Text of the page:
1989  Austria    Switzerland   West Germany  Austria    Switzerland   West Germany    Switzerland   Austria  France
1990  Austria    Switzerland   West Germany  Austria    Switzerland   Italy  Austria    Switzerland   West Germany
1991  Austria    Switzerland   Germany  Austria    Switzerland   Norway  Austria    Switzerland   Germany
1992  Austria    Switzerland   Germany    Switzerland   Austria  Italy  Austria  Germany    Switzerland 
1993  Austria    Switzerland   Germany  Austria    Switzerland   Norway  Austria  Germany    Switzerland 
1994  Austria    Switzerland   Italy  Austria  Norway    Switzerland   Germany  Austria    Switzerland 
1995  Austria    Switzerland   Italy  Austria  Italy  Norway    Switzerland   Germany  Austria
1996  Austria    Switzerland   Italy  Austria    Switzerland   Italy  Austria  Germany    Switzerland 
1997  Austria  Italy    Switzerland   Austria  Italy  Norway  Germany  Austria  Italy
1998  Austria  Germany  Italy  Austria    Switzerland   Norway  Germany  Austria  Italy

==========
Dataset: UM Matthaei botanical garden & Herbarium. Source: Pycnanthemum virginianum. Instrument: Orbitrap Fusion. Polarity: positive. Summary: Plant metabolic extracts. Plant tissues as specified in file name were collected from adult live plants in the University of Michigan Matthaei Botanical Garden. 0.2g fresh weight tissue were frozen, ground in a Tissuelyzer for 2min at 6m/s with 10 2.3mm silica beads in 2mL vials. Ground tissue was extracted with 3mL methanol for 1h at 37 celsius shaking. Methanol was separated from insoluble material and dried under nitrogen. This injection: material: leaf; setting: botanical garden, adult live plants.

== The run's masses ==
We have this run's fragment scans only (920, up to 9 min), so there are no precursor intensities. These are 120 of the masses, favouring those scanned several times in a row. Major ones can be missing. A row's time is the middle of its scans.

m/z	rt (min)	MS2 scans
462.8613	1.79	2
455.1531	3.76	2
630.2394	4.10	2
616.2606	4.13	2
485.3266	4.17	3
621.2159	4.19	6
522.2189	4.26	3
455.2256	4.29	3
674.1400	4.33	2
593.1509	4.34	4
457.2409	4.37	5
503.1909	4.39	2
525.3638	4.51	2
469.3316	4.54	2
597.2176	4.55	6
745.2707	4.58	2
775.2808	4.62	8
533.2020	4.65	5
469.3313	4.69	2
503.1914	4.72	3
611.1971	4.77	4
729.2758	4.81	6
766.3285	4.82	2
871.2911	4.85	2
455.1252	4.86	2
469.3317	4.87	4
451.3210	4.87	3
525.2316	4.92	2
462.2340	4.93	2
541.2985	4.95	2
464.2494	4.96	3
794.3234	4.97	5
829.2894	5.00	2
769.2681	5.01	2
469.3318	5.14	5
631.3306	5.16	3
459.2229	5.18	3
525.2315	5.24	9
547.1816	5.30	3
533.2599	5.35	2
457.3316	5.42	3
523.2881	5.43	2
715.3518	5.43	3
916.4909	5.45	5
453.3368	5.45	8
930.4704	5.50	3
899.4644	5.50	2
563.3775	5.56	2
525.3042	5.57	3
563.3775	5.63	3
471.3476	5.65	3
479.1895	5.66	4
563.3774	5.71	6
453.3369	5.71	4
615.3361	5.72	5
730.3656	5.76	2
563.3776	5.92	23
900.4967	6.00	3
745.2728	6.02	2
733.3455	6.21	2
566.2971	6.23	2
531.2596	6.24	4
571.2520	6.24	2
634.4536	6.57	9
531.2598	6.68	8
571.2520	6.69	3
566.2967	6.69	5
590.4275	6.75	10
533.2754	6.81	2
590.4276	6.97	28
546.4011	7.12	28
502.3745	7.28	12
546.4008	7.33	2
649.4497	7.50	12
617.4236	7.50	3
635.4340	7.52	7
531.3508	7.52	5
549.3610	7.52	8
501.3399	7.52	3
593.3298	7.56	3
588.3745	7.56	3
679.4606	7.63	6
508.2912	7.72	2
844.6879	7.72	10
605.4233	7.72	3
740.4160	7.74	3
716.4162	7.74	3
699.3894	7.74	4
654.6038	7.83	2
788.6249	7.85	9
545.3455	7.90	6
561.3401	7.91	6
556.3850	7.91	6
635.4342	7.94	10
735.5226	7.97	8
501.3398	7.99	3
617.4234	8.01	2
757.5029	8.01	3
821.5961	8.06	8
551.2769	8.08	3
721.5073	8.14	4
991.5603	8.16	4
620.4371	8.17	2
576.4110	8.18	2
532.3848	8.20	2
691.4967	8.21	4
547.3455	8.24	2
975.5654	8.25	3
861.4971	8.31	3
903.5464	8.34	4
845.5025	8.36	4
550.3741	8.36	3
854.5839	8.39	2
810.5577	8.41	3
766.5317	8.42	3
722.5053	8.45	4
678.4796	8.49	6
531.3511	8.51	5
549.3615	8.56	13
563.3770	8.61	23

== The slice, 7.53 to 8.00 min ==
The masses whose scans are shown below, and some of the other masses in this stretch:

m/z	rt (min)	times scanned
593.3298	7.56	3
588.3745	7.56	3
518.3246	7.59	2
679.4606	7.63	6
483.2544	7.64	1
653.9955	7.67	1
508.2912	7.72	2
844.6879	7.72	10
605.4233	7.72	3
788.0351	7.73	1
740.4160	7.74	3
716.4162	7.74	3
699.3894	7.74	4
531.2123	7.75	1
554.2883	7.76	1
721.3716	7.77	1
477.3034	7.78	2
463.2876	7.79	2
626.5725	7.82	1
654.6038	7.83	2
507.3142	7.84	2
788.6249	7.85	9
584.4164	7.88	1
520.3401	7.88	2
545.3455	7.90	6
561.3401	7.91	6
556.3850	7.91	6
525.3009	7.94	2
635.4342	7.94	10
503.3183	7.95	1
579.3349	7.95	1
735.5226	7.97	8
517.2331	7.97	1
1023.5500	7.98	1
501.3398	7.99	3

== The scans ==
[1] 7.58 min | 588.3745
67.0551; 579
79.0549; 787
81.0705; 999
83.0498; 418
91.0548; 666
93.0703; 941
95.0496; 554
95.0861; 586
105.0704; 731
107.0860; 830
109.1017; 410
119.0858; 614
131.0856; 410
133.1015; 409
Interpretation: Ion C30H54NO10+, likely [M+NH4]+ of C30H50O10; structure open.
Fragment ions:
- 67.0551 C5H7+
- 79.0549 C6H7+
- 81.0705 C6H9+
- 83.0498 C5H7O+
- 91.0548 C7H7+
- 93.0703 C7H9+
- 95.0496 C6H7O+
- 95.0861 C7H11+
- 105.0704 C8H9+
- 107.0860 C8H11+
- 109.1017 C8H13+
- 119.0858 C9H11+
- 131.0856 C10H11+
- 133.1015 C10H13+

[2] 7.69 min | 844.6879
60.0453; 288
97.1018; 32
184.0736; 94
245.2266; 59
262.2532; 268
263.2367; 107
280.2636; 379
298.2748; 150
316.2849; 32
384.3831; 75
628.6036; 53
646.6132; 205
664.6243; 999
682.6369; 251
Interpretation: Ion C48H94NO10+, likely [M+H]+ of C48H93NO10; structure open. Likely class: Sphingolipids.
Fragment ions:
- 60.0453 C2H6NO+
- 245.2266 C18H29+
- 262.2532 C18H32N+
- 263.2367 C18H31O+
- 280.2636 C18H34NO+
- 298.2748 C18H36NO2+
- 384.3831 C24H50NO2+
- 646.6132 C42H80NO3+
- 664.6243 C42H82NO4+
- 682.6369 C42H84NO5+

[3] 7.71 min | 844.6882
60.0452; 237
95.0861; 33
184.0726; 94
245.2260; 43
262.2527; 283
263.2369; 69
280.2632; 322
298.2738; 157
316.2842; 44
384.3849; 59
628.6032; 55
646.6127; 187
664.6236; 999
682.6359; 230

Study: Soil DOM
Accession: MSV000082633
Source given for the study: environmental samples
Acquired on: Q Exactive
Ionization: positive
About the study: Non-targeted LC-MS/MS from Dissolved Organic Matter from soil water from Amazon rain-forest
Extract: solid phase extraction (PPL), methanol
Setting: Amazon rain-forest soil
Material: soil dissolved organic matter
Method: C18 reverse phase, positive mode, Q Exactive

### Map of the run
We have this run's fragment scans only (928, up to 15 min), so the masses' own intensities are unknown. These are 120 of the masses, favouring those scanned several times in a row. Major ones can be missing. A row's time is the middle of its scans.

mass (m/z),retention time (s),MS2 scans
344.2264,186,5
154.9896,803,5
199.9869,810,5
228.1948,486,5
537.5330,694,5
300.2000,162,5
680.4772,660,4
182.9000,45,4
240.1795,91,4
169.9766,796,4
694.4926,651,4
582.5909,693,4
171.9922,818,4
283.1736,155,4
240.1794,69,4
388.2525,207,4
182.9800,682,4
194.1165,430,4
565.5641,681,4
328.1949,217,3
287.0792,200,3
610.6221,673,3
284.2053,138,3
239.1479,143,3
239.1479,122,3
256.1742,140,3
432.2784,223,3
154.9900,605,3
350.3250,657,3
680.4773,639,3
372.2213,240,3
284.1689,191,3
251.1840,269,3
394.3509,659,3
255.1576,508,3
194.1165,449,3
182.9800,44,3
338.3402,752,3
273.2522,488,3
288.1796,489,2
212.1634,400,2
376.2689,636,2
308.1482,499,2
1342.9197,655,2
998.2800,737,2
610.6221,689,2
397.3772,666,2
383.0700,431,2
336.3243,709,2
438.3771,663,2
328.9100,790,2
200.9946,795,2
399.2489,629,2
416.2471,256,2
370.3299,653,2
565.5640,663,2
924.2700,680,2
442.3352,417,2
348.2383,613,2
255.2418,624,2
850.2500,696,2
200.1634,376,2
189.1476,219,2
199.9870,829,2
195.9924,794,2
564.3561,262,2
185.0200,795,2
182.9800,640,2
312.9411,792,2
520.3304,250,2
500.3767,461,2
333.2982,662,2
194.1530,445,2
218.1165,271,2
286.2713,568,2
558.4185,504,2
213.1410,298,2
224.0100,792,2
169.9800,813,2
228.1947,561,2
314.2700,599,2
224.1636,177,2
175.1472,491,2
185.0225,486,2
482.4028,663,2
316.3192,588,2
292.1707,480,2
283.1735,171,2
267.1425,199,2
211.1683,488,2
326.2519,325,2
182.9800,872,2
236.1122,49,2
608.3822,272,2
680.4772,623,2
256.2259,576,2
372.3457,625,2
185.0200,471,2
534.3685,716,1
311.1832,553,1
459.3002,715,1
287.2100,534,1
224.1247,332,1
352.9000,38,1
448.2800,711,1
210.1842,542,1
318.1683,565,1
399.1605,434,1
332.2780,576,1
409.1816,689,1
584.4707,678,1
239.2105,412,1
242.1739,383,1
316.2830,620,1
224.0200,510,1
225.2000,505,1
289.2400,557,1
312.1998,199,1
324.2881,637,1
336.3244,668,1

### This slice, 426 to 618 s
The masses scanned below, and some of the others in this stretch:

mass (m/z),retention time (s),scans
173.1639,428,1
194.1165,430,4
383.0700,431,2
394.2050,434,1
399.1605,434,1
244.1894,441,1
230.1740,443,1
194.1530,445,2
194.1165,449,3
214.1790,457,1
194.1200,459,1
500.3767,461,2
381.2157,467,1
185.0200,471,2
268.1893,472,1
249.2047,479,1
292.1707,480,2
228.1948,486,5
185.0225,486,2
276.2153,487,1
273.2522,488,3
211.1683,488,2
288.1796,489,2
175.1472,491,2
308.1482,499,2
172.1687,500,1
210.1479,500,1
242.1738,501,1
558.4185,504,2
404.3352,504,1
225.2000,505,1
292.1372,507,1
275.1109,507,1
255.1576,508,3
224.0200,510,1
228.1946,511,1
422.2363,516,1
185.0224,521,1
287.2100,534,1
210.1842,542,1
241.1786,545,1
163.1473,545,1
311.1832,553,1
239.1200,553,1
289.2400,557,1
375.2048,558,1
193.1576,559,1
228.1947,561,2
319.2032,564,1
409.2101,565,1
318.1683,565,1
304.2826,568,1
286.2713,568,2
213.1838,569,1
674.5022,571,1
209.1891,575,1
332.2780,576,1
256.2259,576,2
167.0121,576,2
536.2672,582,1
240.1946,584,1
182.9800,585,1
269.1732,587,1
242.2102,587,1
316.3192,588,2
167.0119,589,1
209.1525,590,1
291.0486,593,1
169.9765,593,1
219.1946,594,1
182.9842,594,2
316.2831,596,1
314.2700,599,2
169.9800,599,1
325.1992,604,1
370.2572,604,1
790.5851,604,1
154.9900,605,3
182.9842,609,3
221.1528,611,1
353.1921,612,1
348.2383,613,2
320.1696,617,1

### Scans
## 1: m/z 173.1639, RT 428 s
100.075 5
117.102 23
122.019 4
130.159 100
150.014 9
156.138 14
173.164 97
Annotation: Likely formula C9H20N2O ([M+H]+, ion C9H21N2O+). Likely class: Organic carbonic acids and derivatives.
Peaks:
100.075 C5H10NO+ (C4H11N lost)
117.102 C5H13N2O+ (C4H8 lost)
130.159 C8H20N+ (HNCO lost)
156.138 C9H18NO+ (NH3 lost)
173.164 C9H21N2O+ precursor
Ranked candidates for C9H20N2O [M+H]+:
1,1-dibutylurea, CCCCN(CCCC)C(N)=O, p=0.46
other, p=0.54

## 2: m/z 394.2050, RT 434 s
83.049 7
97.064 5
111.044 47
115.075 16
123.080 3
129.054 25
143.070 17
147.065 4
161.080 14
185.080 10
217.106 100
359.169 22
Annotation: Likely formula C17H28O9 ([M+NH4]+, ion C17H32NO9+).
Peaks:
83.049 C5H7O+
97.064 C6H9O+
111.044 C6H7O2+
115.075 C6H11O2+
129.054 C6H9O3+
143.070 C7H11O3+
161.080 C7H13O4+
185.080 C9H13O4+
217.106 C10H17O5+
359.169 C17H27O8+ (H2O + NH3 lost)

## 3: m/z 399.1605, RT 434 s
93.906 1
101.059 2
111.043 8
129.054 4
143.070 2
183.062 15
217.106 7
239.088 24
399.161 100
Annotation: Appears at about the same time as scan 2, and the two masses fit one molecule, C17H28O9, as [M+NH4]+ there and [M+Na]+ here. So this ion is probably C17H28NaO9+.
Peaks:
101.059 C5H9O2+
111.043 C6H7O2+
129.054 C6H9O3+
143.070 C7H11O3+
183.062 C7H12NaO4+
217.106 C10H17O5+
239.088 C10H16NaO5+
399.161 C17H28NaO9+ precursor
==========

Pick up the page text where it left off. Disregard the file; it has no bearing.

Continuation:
1999  Austria  Norway    Switzerland   Austria  Norway    Switzerland   Austria  Germany  France
2000  Austria  Italy    Switzerland   Austria    Switzerland   Norway  Austria  France  Italy
2001  Austria    Switzerland   France  Austria    Switzerland   Norway  Austria  France    Switzerland 
2002  Austria    Switzerland   Italy  Austria    Switzerland   France  Austria    Switzerland   Italy
2003  Austria    Switzerland   United States  Austria    Switzerland   United States  Austria  Italy  Germany
2004  Austria  Italy  United States  Austria  Italy    Switzerland   Austria  Germany  United States
2005  Austria  United States  Italy  Austria  United States  Italy  Austria  United States  Germany
2006  Austria  United States  Italy  Austria  United States  Italy  Austria  Sweden  United States
2007  Austria    Switzerland   United States  Austria    Switzerland   Italy  Austria  United States  Sweden